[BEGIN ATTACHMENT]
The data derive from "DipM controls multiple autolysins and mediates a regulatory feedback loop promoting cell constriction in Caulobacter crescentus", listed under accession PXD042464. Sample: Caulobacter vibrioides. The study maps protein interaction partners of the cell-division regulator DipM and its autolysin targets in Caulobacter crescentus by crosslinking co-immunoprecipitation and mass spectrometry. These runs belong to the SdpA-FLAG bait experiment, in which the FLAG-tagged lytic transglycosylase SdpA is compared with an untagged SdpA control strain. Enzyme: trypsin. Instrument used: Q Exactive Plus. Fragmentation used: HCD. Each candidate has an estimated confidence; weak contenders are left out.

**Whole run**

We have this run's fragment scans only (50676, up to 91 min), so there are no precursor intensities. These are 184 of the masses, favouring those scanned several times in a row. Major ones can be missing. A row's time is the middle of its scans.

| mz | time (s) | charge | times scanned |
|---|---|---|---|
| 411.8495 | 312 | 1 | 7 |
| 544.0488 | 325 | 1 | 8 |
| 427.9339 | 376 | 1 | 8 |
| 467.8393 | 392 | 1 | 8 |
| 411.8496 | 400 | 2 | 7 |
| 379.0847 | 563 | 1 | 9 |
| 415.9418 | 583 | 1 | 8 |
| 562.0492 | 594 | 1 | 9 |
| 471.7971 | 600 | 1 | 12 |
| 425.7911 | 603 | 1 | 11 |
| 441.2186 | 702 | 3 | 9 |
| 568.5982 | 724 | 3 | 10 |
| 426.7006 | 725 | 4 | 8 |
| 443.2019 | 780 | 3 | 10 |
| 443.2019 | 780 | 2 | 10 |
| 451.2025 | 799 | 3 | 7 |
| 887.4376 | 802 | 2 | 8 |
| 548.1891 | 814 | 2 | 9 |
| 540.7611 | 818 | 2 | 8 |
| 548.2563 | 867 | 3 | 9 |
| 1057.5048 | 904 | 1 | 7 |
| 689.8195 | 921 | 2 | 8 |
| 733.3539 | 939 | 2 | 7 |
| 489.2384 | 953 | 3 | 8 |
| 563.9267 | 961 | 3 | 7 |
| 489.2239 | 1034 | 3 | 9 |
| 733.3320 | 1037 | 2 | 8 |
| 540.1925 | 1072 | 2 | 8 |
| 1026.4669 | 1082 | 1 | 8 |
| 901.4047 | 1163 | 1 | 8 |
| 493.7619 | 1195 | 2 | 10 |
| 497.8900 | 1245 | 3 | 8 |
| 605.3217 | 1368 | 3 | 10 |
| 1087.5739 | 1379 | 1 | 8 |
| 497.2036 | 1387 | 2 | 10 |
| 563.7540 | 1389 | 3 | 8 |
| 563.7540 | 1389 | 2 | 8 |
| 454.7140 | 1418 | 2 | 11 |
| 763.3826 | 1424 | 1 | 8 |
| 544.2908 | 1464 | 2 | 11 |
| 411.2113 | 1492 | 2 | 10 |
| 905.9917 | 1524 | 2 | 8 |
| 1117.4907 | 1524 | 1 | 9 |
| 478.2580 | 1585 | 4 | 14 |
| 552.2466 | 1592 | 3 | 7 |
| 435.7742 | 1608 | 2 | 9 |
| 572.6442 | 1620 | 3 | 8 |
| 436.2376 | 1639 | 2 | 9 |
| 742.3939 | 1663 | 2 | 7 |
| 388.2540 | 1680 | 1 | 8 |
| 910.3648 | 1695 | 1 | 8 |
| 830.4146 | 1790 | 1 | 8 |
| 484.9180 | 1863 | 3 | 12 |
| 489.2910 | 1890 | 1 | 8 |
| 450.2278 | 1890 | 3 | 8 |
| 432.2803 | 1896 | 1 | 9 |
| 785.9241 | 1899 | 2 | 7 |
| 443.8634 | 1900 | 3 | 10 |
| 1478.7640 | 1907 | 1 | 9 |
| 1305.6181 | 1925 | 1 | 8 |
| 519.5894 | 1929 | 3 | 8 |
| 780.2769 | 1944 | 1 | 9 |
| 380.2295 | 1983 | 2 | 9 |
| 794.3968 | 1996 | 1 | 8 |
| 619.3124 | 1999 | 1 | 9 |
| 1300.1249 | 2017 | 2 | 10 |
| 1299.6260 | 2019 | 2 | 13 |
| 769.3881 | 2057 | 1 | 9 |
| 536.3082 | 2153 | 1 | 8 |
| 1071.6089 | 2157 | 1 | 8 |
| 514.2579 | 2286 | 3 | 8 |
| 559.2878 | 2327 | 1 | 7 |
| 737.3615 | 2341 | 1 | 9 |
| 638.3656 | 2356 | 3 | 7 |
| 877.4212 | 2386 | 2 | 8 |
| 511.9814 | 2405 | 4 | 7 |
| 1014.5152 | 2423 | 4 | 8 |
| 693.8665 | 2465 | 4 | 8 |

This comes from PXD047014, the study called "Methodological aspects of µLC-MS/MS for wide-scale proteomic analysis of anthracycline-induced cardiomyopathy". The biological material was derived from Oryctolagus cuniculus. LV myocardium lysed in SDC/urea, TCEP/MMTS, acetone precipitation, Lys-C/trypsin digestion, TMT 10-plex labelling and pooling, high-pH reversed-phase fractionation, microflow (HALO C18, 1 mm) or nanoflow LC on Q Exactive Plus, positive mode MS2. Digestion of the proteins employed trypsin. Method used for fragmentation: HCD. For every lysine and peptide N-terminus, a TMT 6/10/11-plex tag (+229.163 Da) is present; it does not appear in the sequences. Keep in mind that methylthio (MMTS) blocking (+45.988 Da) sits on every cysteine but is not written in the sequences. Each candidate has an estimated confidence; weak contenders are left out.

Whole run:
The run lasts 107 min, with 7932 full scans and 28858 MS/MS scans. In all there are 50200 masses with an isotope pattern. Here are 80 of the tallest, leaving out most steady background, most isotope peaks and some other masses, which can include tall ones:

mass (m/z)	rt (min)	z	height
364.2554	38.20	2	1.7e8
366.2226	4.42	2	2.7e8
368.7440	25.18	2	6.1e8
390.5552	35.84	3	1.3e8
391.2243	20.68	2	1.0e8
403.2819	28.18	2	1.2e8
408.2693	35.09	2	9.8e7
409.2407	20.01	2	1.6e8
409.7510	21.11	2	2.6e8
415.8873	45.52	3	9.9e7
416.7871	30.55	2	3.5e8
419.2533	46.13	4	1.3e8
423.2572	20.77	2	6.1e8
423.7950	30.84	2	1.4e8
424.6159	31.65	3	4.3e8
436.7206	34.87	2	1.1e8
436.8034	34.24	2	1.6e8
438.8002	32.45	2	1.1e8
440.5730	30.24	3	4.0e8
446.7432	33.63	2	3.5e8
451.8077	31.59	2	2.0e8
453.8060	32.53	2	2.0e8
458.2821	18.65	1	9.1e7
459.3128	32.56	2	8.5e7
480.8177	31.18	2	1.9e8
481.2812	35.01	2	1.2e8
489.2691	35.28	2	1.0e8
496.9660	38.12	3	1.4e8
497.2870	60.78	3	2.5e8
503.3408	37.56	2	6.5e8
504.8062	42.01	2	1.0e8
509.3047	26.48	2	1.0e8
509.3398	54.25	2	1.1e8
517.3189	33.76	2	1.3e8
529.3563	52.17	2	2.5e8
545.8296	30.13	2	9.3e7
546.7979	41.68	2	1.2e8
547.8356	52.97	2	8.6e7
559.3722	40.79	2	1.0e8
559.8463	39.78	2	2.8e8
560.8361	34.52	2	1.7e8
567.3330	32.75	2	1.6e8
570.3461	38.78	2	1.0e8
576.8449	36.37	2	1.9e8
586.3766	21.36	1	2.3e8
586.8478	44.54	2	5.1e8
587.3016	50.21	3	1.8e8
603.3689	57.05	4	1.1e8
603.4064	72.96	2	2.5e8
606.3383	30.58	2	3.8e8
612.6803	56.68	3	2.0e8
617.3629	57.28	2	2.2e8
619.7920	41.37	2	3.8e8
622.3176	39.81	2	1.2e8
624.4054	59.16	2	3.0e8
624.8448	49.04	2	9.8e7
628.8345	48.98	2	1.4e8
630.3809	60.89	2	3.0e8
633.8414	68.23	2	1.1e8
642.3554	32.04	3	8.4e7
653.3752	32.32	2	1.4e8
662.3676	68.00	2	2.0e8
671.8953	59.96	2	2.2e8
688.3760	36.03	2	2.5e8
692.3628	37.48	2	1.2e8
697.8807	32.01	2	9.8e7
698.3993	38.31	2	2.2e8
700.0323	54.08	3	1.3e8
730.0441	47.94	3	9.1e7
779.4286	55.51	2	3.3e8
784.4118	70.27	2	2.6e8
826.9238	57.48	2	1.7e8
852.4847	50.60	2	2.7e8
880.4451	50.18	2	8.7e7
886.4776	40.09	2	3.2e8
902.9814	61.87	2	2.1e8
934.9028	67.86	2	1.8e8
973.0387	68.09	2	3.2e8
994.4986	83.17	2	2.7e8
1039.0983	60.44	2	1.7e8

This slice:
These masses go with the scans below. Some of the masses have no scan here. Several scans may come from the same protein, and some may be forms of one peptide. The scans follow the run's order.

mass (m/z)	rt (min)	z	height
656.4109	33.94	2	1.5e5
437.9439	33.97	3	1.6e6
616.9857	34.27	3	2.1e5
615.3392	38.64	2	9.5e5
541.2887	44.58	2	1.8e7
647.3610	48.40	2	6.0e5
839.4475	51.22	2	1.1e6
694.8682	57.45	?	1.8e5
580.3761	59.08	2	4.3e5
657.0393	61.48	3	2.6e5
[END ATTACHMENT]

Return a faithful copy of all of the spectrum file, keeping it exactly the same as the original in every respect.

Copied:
The data derive from "DipM controls multiple autolysins and mediates a regulatory feedback loop promoting cell constriction in Caulobacter crescentus", listed under accession PXD042464. Sample: Caulobacter vibrioides. The study maps protein interaction partners of the cell-division regulator DipM and its autolysin targets in Caulobacter crescentus by crosslinking co-immunoprecipitation and mass spectrometry. These runs belong to the SdpA-FLAG bait experiment, in which the FLAG-tagged lytic transglycosylase SdpA is compared with an untagged SdpA control strain. Enzyme: trypsin. Instrument used: Q Exactive Plus. Fragmentation used: HCD. Each candidate has an estimated confidence; weak contenders are left out.

**Whole run**

We have this run's fragment scans only (50676, up to 91 min), so there are no precursor intensities. These are 184 of the masses, favouring those scanned several times in a row. Major ones can be missing. A row's time is the middle of its scans.

| mz | time (s) | charge | times scanned |
|---|---|---|---|
| 411.8495 | 312 | 1 | 7 |
| 544.0488 | 325 | 1 | 8 |
| 427.9339 | 376 | 1 | 8 |
| 467.8393 | 392 | 1 | 8 |
| 411.8496 | 400 | 2 | 7 |
| 379.0847 | 563 | 1 | 9 |
| 415.9418 | 583 | 1 | 8 |
| 562.0492 | 594 | 1 | 9 |
| 471.7971 | 600 | 1 | 12 |
| 425.7911 | 603 | 1 | 11 |
| 441.2186 | 702 | 3 | 9 |
| 568.5982 | 724 | 3 | 10 |
| 426.7006 | 725 | 4 | 8 |
| 443.2019 | 780 | 3 | 10 |
| 443.2019 | 780 | 2 | 10 |
| 451.2025 | 799 | 3 | 7 |
| 887.4376 | 802 | 2 | 8 |
| 548.1891 | 814 | 2 | 9 |
| 540.7611 | 818 | 2 | 8 |
| 548.2563 | 867 | 3 | 9 |
| 1057.5048 | 904 | 1 | 7 |
| 689.8195 | 921 | 2 | 8 |
| 733.3539 | 939 | 2 | 7 |
| 489.2384 | 953 | 3 | 8 |
| 563.9267 | 961 | 3 | 7 |
| 489.2239 | 1034 | 3 | 9 |
| 733.3320 | 1037 | 2 | 8 |
| 540.1925 | 1072 | 2 | 8 |
| 1026.4669 | 1082 | 1 | 8 |
| 901.4047 | 1163 | 1 | 8 |
| 493.7619 | 1195 | 2 | 10 |
| 497.8900 | 1245 | 3 | 8 |
| 605.3217 | 1368 | 3 | 10 |
| 1087.5739 | 1379 | 1 | 8 |
| 497.2036 | 1387 | 2 | 10 |
| 563.7540 | 1389 | 3 | 8 |
| 563.7540 | 1389 | 2 | 8 |
| 454.7140 | 1418 | 2 | 11 |
| 763.3826 | 1424 | 1 | 8 |
| 544.2908 | 1464 | 2 | 11 |
| 411.2113 | 1492 | 2 | 10 |
| 905.9917 | 1524 | 2 | 8 |
| 1117.4907 | 1524 | 1 | 9 |
| 478.2580 | 1585 | 4 | 14 |
| 552.2466 | 1592 | 3 | 7 |
| 435.7742 | 1608 | 2 | 9 |
| 572.6442 | 1620 | 3 | 8 |
| 436.2376 | 1639 | 2 | 9 |
| 742.3939 | 1663 | 2 | 7 |
| 388.2540 | 1680 | 1 | 8 |
| 910.3648 | 1695 | 1 | 8 |
| 830.4146 | 1790 | 1 | 8 |
| 484.9180 | 1863 | 3 | 12 |
| 489.2910 | 1890 | 1 | 8 |
| 450.2278 | 1890 | 3 | 8 |
| 432.2803 | 1896 | 1 | 9 |
| 785.9241 | 1899 | 2 | 7 |
| 443.8634 | 1900 | 3 | 10 |
| 1478.7640 | 1907 | 1 | 9 |
| 1305.6181 | 1925 | 1 | 8 |
| 519.5894 | 1929 | 3 | 8 |
| 780.2769 | 1944 | 1 | 9 |
| 380.2295 | 1983 | 2 | 9 |
| 794.3968 | 1996 | 1 | 8 |
| 619.3124 | 1999 | 1 | 9 |
| 1300.1249 | 2017 | 2 | 10 |
| 1299.6260 | 2019 | 2 | 13 |
| 769.3881 | 2057 | 1 | 9 |
| 536.3082 | 2153 | 1 | 8 |
| 1071.6089 | 2157 | 1 | 8 |
| 514.2579 | 2286 | 3 | 8 |
| 559.2878 | 2327 | 1 | 7 |
| 737.3615 | 2341 | 1 | 9 |
| 638.3656 | 2356 | 3 | 7 |
| 877.4212 | 2386 | 2 | 8 |
| 511.9814 | 2405 | 4 | 7 |
| 1014.5152 | 2423 | 4 | 8 |
| 693.8665 | 2465 | 4 | 8 |

This comes from PXD047014, the study called "Methodological aspects of µLC-MS/MS for wide-scale proteomic analysis of anthracycline-induced cardiomyopathy". The biological material was derived from Oryctolagus cuniculus. LV myocardium lysed in SDC/urea, TCEP/MMTS, acetone precipitation, Lys-C/trypsin digestion, TMT 10-plex labelling and pooling, high-pH reversed-phase fractionation, microflow (HALO C18, 1 mm) or nanoflow LC on Q Exactive Plus, positive mode MS2. Digestion of the proteins employed trypsin. Method used for fragmentation: HCD. For every lysine and peptide N-terminus, a TMT 6/10/11-plex tag (+229.163 Da) is present; it does not appear in the sequences. Keep in mind that methylthio (MMTS) blocking (+45.988 Da) sits on every cysteine but is not written in the sequences. Each candidate has an estimated confidence; weak contenders are left out.

Whole run:
The run lasts 107 min, with 7932 full scans and 28858 MS/MS scans. In all there are 50200 masses with an isotope pattern. Here are 80 of the tallest, leaving out most steady background, most isotope peaks and some other masses, which can include tall ones:

mass (m/z)	rt (min)	z	height
364.2554	38.20	2	1.7e8
366.2226	4.42	2	2.7e8
368.7440	25.18	2	6.1e8
390.5552	35.84	3	1.3e8
391.2243	20.68	2	1.0e8
403.2819	28.18	2	1.2e8
408.2693	35.09	2	9.8e7
409.2407	20.01	2	1.6e8
409.7510	21.11	2	2.6e8
415.8873	45.52	3	9.9e7
416.7871	30.55	2	3.5e8
419.2533	46.13	4	1.3e8
423.2572	20.77	2	6.1e8
423.7950	30.84	2	1.4e8
424.6159	31.65	3	4.3e8
436.7206	34.87	2	1.1e8
436.8034	34.24	2	1.6e8
438.8002	32.45	2	1.1e8
440.5730	30.24	3	4.0e8
446.7432	33.63	2	3.5e8
451.8077	31.59	2	2.0e8
453.8060	32.53	2	2.0e8
458.2821	18.65	1	9.1e7
459.3128	32.56	2	8.5e7
480.8177	31.18	2	1.9e8
481.2812	35.01	2	1.2e8
489.2691	35.28	2	1.0e8
496.9660	38.12	3	1.4e8
497.2870	60.78	3	2.5e8
503.3408	37.56	2	6.5e8
504.8062	42.01	2	1.0e8
509.3047	26.48	2	1.0e8
509.3398	54.25	2	1.1e8
517.3189	33.76	2	1.3e8
529.3563	52.17	2	2.5e8
545.8296	30.13	2	9.3e7
546.7979	41.68	2	1.2e8
547.8356	52.97	2	8.6e7
559.3722	40.79	2	1.0e8
559.8463	39.78	2	2.8e8
560.8361	34.52	2	1.7e8
567.3330	32.75	2	1.6e8
570.3461	38.78	2	1.0e8
576.8449	36.37	2	1.9e8
586.3766	21.36	1	2.3e8
586.8478	44.54	2	5.1e8
587.3016	50.21	3	1.8e8
603.3689	57.05	4	1.1e8
603.4064	72.96	2	2.5e8
606.3383	30.58	2	3.8e8
612.6803	56.68	3	2.0e8
617.3629	57.28	2	2.2e8
619.7920	41.37	2	3.8e8
622.3176	39.81	2	1.2e8
624.4054	59.16	2	3.0e8
624.8448	49.04	2	9.8e7
628.8345	48.98	2	1.4e8
630.3809	60.89	2	3.0e8
633.8414	68.23	2	1.1e8
642.3554	32.04	3	8.4e7
653.3752	32.32	2	1.4e8
662.3676	68.00	2	2.0e8
671.8953	59.96	2	2.2e8
688.3760	36.03	2	2.5e8
692.3628	37.48	2	1.2e8
697.8807	32.01	2	9.8e7
698.3993	38.31	2	2.2e8
700.0323	54.08	3	1.3e8
730.0441	47.94	3	9.1e7
779.4286	55.51	2	3.3e8
784.4118	70.27	2	2.6e8
826.9238	57.48	2	1.7e8
852.4847	50.60	2	2.7e8
880.4451	50.18	2	8.7e7
886.4776	40.09	2	3.2e8
902.9814	61.87	2	2.1e8
934.9028	67.86	2	1.8e8
973.0387	68.09	2	3.2e8
994.4986	83.17	2	2.7e8
1039.0983	60.44	2	1.7e8

This slice:
These masses go with the scans below. Some of the masses have no scan here. Several scans may come from the same protein, and some may be forms of one peptide. The scans follow the run's order.

mass (m/z)	rt (min)	z	height
656.4109	33.94	2	1.5e5
437.9439	33.97	3	1.6e6
616.9857	34.27	3	2.1e5
615.3392	38.64	2	9.5e5
541.2887	44.58	2	1.8e7
647.3610	48.40	2	6.0e5
839.4475	51.22	2	1.1e6
694.8682	57.45	?	1.8e5
580.3761	59.08	2	4.3e5
657.0393	61.48	3	2.6e5